The offences, noted during visits on October 23 and November 3, included a lack of effective cleaning and disinfection of the premises and equipment such as chopping boards, handles and taps.

Food handlers were also found to not have been suitably trained in food hygiene procedures and demonstrated a poor understanding of effective cleaning.

There was also a failure to implement required food safety management systems.

The director of the company – which has branches in Farnborough, Aldershot, Blackwater and Yiewsley – accepted the cautions, admitting the offences on behalf of the company.

As part of this action, the takeaway voluntarily closed for one day to ensure that the premises were brought up to the minimum standard required by law.

Good cleaning and sanitizing takes having the right equipment, staff that know how to do it and an organizational value system that ensures it gets carried out. Dirty utensils and cutting boards in the prep area can lead to cross-contamination risks.

Sydney bakery closed after salmonella sickens 120, 22 hospitalized

ABC News reports an outbreak of salmonella linked to a bakery in Sydney’s west is being investigated by the State Government’s public health unit.

Almost 120 people have sought help, suffering from gastroenteritis after eating takeaway food from a bakery at Bankstown.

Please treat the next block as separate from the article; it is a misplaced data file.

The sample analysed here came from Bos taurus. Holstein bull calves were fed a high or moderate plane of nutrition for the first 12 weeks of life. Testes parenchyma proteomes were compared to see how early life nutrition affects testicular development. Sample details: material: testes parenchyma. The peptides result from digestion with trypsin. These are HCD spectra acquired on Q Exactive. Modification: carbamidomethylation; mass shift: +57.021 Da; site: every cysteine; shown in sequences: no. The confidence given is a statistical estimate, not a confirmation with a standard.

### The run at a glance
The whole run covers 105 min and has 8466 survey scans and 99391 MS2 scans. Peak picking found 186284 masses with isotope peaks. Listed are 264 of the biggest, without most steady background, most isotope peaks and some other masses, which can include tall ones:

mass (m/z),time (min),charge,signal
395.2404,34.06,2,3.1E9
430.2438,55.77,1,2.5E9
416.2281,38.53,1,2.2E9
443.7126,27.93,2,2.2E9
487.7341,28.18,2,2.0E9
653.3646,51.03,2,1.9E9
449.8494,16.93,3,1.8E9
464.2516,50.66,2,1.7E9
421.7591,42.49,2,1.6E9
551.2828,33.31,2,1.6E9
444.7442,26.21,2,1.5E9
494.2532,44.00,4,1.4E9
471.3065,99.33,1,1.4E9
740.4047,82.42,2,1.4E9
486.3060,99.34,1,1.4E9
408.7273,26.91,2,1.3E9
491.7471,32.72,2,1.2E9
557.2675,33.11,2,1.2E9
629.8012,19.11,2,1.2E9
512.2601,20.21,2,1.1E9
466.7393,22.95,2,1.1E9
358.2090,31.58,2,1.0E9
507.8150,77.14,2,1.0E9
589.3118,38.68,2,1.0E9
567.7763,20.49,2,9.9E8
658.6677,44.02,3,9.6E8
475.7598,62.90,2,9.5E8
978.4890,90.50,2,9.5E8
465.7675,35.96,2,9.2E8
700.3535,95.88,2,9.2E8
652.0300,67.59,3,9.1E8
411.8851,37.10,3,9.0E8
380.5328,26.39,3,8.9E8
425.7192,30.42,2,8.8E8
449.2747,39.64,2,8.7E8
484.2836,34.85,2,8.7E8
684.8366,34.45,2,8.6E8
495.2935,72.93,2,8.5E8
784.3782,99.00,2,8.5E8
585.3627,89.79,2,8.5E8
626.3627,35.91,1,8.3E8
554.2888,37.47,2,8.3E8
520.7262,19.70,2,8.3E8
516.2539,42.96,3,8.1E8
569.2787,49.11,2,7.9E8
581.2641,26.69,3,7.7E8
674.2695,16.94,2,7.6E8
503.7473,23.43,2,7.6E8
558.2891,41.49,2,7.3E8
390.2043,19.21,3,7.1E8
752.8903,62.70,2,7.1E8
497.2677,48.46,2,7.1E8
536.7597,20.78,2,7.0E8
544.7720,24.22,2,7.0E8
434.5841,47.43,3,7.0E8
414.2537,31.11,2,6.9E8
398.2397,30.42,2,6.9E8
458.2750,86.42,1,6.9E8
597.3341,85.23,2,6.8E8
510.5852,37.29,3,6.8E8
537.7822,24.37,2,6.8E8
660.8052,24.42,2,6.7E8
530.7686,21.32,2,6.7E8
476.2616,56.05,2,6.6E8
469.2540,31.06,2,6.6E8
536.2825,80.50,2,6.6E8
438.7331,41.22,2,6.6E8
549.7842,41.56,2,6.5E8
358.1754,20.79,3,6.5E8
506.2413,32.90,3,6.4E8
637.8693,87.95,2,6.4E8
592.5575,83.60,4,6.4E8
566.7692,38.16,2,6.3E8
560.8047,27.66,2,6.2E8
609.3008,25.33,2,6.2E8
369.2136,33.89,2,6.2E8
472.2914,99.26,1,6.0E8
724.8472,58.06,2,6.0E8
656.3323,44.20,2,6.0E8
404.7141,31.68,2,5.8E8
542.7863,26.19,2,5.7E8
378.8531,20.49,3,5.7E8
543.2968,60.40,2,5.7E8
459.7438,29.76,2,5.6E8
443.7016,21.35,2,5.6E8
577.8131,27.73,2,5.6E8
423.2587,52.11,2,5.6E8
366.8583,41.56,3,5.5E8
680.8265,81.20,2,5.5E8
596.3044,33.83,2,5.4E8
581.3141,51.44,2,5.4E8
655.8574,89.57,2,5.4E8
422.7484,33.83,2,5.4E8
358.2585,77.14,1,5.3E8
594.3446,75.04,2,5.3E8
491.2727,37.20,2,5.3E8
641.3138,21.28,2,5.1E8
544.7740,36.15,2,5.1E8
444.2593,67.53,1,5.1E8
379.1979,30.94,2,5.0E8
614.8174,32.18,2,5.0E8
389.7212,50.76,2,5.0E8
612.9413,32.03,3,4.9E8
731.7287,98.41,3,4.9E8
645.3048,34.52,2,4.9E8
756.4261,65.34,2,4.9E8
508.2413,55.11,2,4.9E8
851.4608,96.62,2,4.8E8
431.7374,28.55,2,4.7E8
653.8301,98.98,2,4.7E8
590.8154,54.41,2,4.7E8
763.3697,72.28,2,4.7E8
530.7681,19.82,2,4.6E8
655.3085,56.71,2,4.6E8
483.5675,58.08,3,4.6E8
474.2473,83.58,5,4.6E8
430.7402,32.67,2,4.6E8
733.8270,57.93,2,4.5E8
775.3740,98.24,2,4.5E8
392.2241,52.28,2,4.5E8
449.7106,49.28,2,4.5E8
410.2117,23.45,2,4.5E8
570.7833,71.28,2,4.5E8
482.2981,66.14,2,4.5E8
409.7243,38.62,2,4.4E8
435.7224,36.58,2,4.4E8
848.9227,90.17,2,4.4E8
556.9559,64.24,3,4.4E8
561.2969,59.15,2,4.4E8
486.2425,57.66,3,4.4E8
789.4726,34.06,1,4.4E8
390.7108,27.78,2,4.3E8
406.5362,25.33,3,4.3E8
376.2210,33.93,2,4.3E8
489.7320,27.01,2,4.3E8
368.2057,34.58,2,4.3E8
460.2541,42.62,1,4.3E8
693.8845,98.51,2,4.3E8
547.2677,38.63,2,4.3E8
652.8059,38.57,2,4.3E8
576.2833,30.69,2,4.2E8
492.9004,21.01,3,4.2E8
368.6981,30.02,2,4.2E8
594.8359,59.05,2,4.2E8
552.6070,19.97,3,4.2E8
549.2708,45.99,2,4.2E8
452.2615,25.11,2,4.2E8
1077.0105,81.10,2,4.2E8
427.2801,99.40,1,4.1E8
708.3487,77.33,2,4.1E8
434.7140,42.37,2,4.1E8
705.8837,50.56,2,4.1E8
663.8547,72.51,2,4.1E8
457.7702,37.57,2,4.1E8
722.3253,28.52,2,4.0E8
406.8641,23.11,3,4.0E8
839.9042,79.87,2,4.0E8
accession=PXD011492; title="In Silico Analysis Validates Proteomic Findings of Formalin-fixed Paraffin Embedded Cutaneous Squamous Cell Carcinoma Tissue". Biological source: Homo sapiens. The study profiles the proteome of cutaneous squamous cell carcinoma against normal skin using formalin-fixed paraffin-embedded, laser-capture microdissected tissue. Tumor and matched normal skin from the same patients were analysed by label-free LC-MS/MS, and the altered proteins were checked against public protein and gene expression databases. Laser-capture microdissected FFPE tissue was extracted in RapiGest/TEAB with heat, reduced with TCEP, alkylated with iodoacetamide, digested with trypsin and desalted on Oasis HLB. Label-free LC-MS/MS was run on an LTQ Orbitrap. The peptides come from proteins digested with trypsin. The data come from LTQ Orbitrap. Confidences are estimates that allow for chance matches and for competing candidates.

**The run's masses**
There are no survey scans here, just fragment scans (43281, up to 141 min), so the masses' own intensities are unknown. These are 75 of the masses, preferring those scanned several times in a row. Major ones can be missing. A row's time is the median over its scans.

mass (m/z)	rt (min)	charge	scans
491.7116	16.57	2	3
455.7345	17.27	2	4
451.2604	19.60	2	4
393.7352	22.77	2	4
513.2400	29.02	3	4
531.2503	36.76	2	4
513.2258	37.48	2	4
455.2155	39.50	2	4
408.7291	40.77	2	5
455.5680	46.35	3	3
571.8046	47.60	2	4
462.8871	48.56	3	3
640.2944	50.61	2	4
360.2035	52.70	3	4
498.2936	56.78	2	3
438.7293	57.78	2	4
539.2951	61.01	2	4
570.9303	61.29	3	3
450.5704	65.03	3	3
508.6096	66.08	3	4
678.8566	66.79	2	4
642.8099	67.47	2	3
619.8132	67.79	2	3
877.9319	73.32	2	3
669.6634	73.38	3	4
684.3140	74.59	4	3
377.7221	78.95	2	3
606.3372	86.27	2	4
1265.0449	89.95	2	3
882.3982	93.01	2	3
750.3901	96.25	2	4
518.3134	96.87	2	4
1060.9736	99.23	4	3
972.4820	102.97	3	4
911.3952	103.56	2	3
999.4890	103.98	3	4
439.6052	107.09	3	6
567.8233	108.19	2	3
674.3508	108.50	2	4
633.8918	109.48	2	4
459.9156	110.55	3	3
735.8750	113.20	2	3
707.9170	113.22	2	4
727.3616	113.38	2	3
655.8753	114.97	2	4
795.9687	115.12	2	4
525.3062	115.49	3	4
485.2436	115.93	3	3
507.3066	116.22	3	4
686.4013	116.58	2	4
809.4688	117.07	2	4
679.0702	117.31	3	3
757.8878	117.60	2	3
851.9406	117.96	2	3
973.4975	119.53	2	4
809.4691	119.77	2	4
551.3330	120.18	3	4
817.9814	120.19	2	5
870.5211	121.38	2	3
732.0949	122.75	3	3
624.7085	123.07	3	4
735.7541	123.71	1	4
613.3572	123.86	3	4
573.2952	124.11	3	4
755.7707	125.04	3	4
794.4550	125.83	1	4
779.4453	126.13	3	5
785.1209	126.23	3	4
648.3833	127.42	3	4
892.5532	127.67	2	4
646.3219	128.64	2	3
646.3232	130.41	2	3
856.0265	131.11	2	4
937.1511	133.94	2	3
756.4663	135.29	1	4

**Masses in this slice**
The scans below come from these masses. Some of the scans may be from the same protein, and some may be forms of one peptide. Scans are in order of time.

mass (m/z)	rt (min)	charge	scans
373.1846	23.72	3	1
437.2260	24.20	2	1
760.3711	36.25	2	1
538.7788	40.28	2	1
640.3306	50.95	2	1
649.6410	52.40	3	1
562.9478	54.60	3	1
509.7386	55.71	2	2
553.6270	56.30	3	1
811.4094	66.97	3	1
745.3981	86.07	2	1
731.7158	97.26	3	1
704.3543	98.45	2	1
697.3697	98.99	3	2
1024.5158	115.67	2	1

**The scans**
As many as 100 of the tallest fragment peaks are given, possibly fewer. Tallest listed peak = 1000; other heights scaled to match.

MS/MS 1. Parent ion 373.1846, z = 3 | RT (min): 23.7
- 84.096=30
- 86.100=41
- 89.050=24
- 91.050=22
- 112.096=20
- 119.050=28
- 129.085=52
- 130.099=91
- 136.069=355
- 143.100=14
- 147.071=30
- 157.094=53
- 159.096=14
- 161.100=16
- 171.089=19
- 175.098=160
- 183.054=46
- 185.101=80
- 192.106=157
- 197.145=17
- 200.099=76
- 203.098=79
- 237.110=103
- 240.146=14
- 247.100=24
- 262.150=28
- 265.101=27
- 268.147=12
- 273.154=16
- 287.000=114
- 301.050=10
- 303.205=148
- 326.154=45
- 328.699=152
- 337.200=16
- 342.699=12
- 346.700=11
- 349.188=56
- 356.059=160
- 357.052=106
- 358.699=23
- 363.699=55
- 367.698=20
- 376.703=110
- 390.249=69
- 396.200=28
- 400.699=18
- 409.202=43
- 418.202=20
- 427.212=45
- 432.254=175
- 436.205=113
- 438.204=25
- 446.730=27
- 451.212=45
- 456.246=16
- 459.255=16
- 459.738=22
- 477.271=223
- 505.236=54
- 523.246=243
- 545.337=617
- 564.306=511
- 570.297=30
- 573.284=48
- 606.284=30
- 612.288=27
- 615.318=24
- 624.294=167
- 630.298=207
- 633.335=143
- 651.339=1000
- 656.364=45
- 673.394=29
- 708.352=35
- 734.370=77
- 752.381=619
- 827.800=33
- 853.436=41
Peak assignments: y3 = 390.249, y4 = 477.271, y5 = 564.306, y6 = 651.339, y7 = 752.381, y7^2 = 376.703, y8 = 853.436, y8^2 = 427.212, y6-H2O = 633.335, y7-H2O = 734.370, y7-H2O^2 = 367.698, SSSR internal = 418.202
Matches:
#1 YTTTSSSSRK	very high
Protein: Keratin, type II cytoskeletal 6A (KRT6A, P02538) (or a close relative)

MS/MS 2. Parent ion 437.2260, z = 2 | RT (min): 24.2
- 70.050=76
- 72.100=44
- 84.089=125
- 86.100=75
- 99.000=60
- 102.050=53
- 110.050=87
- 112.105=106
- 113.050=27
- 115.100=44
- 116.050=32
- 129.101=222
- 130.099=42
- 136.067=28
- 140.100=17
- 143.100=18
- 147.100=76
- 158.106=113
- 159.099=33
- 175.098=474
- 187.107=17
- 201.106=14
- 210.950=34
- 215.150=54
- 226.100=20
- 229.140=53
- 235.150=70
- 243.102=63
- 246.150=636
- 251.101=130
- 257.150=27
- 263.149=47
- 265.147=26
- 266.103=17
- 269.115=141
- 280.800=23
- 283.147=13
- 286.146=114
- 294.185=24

Twenty-two of those have been admitted to hospital for treatment.

The bakery has now been closed until further noticed.

Why not name the bakery so previous inspections can be checked on the government’s name-and-shame website?

Slough takeaway fined over £3,000 for food safety violations

The Slough Observer, in the town of Slough, on the outskirts of London, reports a takeaway owner who failed to keep his food premises clean has pleaded guilty to seven offences in court and fined £3,015.

Mohammed Shahid, director of Star Karahi Limited, Herschel Street, appeared at Maidenhead Magistrates Court on Friday last week and was charged with failing to keep food premises clean; failing to effectively clean equipment which food came into contact with; failing to keep articles and equipment which food comes into contact with in good order, repair and condition to minimise any risk of contamination; failing to maintain equipment in good order, repair and condition where it is kept clean and where necessary disinfected and failing to protect food from contamination which could render the food contaminated in such a way it would be unreasonable to expect it to be eaten.

Salmonella outbreak investigated at Aubury, Australia eatery

Albury Public Health Unit was investigating a gastro-like illness in more than 30 people across the Border, more than 20 having presented at the Albury Base Hospital alone.

“Three persons have been confirmed as having salmonellosis. One suspected case has been hospitalised,” the advice said.

“All cases consumed food of a takeaway nature, purchased from a food outlet in Albury.

“A significant number of cases experienced bloody stools. Onset of the illness has been from Friday evening.”

The Border Mail reported the food outlet, located in Aubury, Australia, between Melbourne and Canberra, remained open pending the results of testing at the premises completed by health officers earlier this week.

Tests have also been done on food samples provided by the owners as health officers attempt to identify the cause of the outbreak.

Leftovers should not be left outside – or you may barf